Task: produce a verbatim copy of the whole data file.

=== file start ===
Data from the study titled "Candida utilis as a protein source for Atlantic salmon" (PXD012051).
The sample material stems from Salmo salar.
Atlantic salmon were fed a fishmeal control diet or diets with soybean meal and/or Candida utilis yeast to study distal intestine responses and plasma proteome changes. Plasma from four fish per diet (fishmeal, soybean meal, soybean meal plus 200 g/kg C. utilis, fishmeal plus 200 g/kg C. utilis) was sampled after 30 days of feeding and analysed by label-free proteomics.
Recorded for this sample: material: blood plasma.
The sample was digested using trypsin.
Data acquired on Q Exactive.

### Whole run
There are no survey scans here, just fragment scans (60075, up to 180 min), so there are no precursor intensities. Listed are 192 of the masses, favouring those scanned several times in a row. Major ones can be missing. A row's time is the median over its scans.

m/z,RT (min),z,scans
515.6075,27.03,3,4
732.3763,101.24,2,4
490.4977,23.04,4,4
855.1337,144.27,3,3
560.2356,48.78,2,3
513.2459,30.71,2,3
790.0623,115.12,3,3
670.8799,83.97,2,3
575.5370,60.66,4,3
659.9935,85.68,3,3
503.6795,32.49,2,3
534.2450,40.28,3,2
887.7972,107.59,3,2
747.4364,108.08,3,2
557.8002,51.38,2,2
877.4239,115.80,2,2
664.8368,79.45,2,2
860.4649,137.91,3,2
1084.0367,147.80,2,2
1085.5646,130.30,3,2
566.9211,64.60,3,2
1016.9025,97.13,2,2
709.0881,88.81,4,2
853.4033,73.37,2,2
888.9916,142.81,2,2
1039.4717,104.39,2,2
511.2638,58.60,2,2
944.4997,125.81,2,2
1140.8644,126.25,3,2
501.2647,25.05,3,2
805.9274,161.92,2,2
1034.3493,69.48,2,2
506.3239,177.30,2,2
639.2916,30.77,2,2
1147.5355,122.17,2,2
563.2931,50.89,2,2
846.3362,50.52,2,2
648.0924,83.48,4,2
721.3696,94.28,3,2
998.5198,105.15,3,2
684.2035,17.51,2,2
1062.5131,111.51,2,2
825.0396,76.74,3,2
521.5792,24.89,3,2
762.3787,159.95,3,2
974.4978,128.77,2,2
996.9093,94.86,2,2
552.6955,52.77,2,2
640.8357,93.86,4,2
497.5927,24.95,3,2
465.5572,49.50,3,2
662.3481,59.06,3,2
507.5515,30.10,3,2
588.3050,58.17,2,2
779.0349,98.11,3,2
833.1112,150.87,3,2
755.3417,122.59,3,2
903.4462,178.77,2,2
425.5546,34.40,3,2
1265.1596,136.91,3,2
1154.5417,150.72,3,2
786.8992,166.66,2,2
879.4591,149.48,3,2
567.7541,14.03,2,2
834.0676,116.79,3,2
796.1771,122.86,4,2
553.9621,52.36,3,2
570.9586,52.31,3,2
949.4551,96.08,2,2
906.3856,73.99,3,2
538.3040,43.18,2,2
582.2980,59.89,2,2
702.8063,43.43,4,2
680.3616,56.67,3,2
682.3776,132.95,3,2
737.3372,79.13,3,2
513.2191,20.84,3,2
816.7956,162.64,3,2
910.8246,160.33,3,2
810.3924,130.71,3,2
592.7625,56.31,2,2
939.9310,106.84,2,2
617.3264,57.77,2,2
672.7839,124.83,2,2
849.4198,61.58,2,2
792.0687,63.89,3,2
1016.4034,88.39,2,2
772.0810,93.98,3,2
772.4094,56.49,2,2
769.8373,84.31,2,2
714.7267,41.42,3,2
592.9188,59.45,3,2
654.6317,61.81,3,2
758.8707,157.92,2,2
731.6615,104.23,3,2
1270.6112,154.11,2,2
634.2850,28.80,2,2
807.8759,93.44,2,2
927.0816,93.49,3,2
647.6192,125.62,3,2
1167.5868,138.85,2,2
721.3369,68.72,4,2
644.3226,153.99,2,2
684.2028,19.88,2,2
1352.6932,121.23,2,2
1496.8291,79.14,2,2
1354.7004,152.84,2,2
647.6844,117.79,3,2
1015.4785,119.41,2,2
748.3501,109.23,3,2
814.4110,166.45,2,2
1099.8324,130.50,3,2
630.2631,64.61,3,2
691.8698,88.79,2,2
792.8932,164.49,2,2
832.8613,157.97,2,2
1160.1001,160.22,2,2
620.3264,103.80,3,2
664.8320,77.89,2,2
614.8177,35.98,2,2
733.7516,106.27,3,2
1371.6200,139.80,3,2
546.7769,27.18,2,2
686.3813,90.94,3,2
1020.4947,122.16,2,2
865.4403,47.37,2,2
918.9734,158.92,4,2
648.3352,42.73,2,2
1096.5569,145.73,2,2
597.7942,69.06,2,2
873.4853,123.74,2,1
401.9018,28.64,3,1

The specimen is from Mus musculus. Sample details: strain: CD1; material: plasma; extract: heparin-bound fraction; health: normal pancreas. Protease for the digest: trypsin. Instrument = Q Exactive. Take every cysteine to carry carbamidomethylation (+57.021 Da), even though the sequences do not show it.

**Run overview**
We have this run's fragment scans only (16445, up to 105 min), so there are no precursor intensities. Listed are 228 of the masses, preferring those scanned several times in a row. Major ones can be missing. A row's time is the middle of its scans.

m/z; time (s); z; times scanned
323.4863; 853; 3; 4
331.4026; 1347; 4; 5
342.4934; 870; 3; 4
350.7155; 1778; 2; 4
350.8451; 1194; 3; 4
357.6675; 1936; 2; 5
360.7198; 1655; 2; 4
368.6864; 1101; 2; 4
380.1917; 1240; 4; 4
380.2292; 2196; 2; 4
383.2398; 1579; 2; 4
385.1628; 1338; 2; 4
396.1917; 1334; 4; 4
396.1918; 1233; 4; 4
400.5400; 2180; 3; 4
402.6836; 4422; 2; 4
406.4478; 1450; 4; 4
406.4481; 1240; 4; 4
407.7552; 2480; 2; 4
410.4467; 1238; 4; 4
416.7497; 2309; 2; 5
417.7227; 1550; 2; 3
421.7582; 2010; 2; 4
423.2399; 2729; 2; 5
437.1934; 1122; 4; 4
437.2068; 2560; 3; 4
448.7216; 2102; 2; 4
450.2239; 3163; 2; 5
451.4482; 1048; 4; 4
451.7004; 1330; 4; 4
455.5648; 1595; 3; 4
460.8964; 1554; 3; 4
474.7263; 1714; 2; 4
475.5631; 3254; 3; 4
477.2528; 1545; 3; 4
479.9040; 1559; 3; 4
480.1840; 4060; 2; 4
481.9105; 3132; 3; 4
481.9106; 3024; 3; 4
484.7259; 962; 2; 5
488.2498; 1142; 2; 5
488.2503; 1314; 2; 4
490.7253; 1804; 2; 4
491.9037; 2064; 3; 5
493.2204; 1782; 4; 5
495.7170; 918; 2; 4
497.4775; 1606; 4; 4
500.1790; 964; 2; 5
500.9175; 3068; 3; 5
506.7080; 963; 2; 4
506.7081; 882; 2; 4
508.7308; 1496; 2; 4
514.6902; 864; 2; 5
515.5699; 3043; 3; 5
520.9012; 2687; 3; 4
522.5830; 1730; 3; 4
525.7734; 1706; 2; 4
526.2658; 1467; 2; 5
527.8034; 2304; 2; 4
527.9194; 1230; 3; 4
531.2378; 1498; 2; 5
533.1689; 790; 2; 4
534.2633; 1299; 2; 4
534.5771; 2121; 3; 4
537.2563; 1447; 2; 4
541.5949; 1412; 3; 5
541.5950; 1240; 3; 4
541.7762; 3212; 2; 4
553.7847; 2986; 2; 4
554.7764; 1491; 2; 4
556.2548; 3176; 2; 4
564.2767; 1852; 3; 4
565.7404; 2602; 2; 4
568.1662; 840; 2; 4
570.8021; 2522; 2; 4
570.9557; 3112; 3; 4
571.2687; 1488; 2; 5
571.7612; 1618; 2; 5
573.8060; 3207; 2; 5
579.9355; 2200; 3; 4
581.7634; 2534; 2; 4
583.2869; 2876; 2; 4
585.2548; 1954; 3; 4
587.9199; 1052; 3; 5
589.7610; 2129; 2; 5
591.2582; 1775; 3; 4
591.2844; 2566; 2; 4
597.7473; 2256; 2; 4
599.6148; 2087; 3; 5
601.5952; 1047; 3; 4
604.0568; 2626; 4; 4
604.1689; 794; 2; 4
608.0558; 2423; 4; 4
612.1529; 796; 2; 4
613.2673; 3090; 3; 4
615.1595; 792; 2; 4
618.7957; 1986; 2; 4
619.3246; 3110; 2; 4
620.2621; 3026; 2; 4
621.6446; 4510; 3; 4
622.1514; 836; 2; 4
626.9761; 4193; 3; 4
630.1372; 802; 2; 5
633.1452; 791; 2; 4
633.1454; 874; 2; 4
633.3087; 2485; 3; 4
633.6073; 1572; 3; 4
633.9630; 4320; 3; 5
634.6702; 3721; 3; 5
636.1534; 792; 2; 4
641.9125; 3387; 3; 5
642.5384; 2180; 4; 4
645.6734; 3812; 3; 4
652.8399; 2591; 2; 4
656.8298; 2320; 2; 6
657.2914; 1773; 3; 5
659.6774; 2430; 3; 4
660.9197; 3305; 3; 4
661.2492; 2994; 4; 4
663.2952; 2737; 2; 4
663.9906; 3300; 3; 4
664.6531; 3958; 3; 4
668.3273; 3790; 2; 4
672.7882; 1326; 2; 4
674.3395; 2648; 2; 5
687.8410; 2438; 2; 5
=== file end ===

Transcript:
Data from the study titled "Candida utilis as a protein source for Atlantic salmon" (PXD012051).
The sample material stems from Salmo salar.
Atlantic salmon were fed a fishmeal control diet or diets with soybean meal and/or Candida utilis yeast to study distal intestine responses and plasma proteome changes. Plasma from four fish per diet (fishmeal, soybean meal, soybean meal plus 200 g/kg C. utilis, fishmeal plus 200 g/kg C. utilis) was sampled after 30 days of feeding and analysed by label-free proteomics.
Recorded for this sample: material: blood plasma.
The sample was digested using trypsin.
Data acquired on Q Exactive.

### Whole run
There are no survey scans here, just fragment scans (60075, up to 180 min), so there are no precursor intensities. Listed are 192 of the masses, favouring those scanned several times in a row. Major ones can be missing. A row's time is the median over its scans.

m/z,RT (min),z,scans
515.6075,27.03,3,4
732.3763,101.24,2,4
490.4977,23.04,4,4
855.1337,144.27,3,3
560.2356,48.78,2,3
513.2459,30.71,2,3
790.0623,115.12,3,3
670.8799,83.97,2,3
575.5370,60.66,4,3
659.9935,85.68,3,3
503.6795,32.49,2,3
534.2450,40.28,3,2
887.7972,107.59,3,2
747.4364,108.08,3,2
557.8002,51.38,2,2
877.4239,115.80,2,2
664.8368,79.45,2,2
860.4649,137.91,3,2
1084.0367,147.80,2,2
1085.5646,130.30,3,2
566.9211,64.60,3,2
1016.9025,97.13,2,2
709.0881,88.81,4,2
853.4033,73.37,2,2
888.9916,142.81,2,2
1039.4717,104.39,2,2
511.2638,58.60,2,2
944.4997,125.81,2,2
1140.8644,126.25,3,2
501.2647,25.05,3,2
805.9274,161.92,2,2
1034.3493,69.48,2,2
506.3239,177.30,2,2
639.2916,30.77,2,2
1147.5355,122.17,2,2
563.2931,50.89,2,2
846.3362,50.52,2,2
648.0924,83.48,4,2
721.3696,94.28,3,2
998.5198,105.15,3,2
684.2035,17.51,2,2
1062.5131,111.51,2,2
825.0396,76.74,3,2
521.5792,24.89,3,2
762.3787,159.95,3,2
974.4978,128.77,2,2
996.9093,94.86,2,2
552.6955,52.77,2,2
640.8357,93.86,4,2
497.5927,24.95,3,2
465.5572,49.50,3,2
662.3481,59.06,3,2
507.5515,30.10,3,2
588.3050,58.17,2,2
779.0349,98.11,3,2
833.1112,150.87,3,2
755.3417,122.59,3,2
903.4462,178.77,2,2
425.5546,34.40,3,2
1265.1596,136.91,3,2
1154.5417,150.72,3,2
786.8992,166.66,2,2
879.4591,149.48,3,2
567.7541,14.03,2,2
834.0676,116.79,3,2
796.1771,122.86,4,2
553.9621,52.36,3,2
570.9586,52.31,3,2
949.4551,96.08,2,2
906.3856,73.99,3,2
538.3040,43.18,2,2
582.2980,59.89,2,2
702.8063,43.43,4,2
680.3616,56.67,3,2
682.3776,132.95,3,2
737.3372,79.13,3,2
513.2191,20.84,3,2
816.7956,162.64,3,2
910.8246,160.33,3,2
810.3924,130.71,3,2
592.7625,56.31,2,2
939.9310,106.84,2,2
617.3264,57.77,2,2
672.7839,124.83,2,2
849.4198,61.58,2,2
792.0687,63.89,3,2
1016.4034,88.39,2,2
772.0810,93.98,3,2
772.4094,56.49,2,2
769.8373,84.31,2,2
714.7267,41.42,3,2
592.9188,59.45,3,2
654.6317,61.81,3,2
758.8707,157.92,2,2
731.6615,104.23,3,2
1270.6112,154.11,2,2
634.2850,28.80,2,2
807.8759,93.44,2,2
927.0816,93.49,3,2
647.6192,125.62,3,2
1167.5868,138.85,2,2
721.3369,68.72,4,2
644.3226,153.99,2,2
684.2028,19.88,2,2
1352.6932,121.23,2,2
1496.8291,79.14,2,2
1354.7004,152.84,2,2
647.6844,117.79,3,2
1015.4785,119.41,2,2
748.3501,109.23,3,2
814.4110,166.45,2,2
1099.8324,130.50,3,2
630.2631,64.61,3,2
691.8698,88.79,2,2
792.8932,164.49,2,2
832.8613,157.97,2,2
1160.1001,160.22,2,2
620.3264,103.80,3,2
664.8320,77.89,2,2
614.8177,35.98,2,2
733.7516,106.27,3,2
1371.6200,139.80,3,2
546.7769,27.18,2,2
686.3813,90.94,3,2
1020.4947,122.16,2,2
865.4403,47.37,2,2
918.9734,158.92,4,2
648.3352,42.73,2,2
1096.5569,145.73,2,2
597.7942,69.06,2,2
873.4853,123.74,2,1
401.9018,28.64,3,1

The specimen is from Mus musculus. Sample details: strain: CD1; material: plasma; extract: heparin-bound fraction; health: normal pancreas. Protease for the digest: trypsin. Instrument = Q Exactive. Take every cysteine to carry carbamidomethylation (+57.021 Da), even though the sequences do not show it.

**Run overview**
We have this run's fragment scans only (16445, up to 105 min), so there are no precursor intensities. Listed are 228 of the masses, preferring those scanned several times in a row. Major ones can be missing. A row's time is the middle of its scans.

m/z; time (s); z; times scanned
323.4863; 853; 3; 4
331.4026; 1347; 4; 5
342.4934; 870; 3; 4
350.7155; 1778; 2; 4
350.8451; 1194; 3; 4
357.6675; 1936; 2; 5
360.7198; 1655; 2; 4
368.6864; 1101; 2; 4
380.1917; 1240; 4; 4
380.2292; 2196; 2; 4
383.2398; 1579; 2; 4
385.1628; 1338; 2; 4
396.1917; 1334; 4; 4
396.1918; 1233; 4; 4
400.5400; 2180; 3; 4
402.6836; 4422; 2; 4
406.4478; 1450; 4; 4
406.4481; 1240; 4; 4
407.7552; 2480; 2; 4
410.4467; 1238; 4; 4
416.7497; 2309; 2; 5
417.7227; 1550; 2; 3
421.7582; 2010; 2; 4
423.2399; 2729; 2; 5
437.1934; 1122; 4; 4
437.2068; 2560; 3; 4
448.7216; 2102; 2; 4
450.2239; 3163; 2; 5
451.4482; 1048; 4; 4
451.7004; 1330; 4; 4
455.5648; 1595; 3; 4
460.8964; 1554; 3; 4
474.7263; 1714; 2; 4
475.5631; 3254; 3; 4
477.2528; 1545; 3; 4
479.9040; 1559; 3; 4
480.1840; 4060; 2; 4
481.9105; 3132; 3; 4
481.9106; 3024; 3; 4
484.7259; 962; 2; 5
488.2498; 1142; 2; 5
488.2503; 1314; 2; 4
490.7253; 1804; 2; 4
491.9037; 2064; 3; 5
493.2204; 1782; 4; 5
495.7170; 918; 2; 4
497.4775; 1606; 4; 4
500.1790; 964; 2; 5
500.9175; 3068; 3; 5
506.7080; 963; 2; 4
506.7081; 882; 2; 4
508.7308; 1496; 2; 4
514.6902; 864; 2; 5
515.5699; 3043; 3; 5
520.9012; 2687; 3; 4
522.5830; 1730; 3; 4
525.7734; 1706; 2; 4
526.2658; 1467; 2; 5
527.8034; 2304; 2; 4
527.9194; 1230; 3; 4
531.2378; 1498; 2; 5
533.1689; 790; 2; 4
534.2633; 1299; 2; 4
534.5771; 2121; 3; 4
537.2563; 1447; 2; 4
541.5949; 1412; 3; 5
541.5950; 1240; 3; 4
541.7762; 3212; 2; 4
553.7847; 2986; 2; 4
554.7764; 1491; 2; 4
556.2548; 3176; 2; 4
564.2767; 1852; 3; 4
565.7404; 2602; 2; 4
568.1662; 840; 2; 4
570.8021; 2522; 2; 4
570.9557; 3112; 3; 4
571.2687; 1488; 2; 5
571.7612; 1618; 2; 5
573.8060; 3207; 2; 5
579.9355; 2200; 3; 4
581.7634; 2534; 2; 4
583.2869; 2876; 2; 4
585.2548; 1954; 3; 4
587.9199; 1052; 3; 5
589.7610; 2129; 2; 5
591.2582; 1775; 3; 4
591.2844; 2566; 2; 4
597.7473; 2256; 2; 4
599.6148; 2087; 3; 5
601.5952; 1047; 3; 4
604.0568; 2626; 4; 4
604.1689; 794; 2; 4
608.0558; 2423; 4; 4
612.1529; 796; 2; 4
613.2673; 3090; 3; 4
615.1595; 792; 2; 4
618.7957; 1986; 2; 4
619.3246; 3110; 2; 4
620.2621; 3026; 2; 4
621.6446; 4510; 3; 4
622.1514; 836; 2; 4
626.9761; 4193; 3; 4
630.1372; 802; 2; 5
633.1452; 791; 2; 4
633.1454; 874; 2; 4
633.3087; 2485; 3; 4
633.6073; 1572; 3; 4
633.9630; 4320; 3; 5
634.6702; 3721; 3; 5
636.1534; 792; 2; 4
641.9125; 3387; 3; 5
642.5384; 2180; 4; 4
645.6734; 3812; 3; 4
652.8399; 2591; 2; 4
656.8298; 2320; 2; 6
657.2914; 1773; 3; 5
659.6774; 2430; 3; 4
660.9197; 3305; 3; 4
661.2492; 2994; 4; 4
663.2952; 2737; 2; 4
663.9906; 3300; 3; 4
664.6531; 3958; 3; 4
668.3273; 3790; 2; 4
672.7882; 1326; 2; 4
674.3395; 2648; 2; 5
687.8410; 2438; 2; 5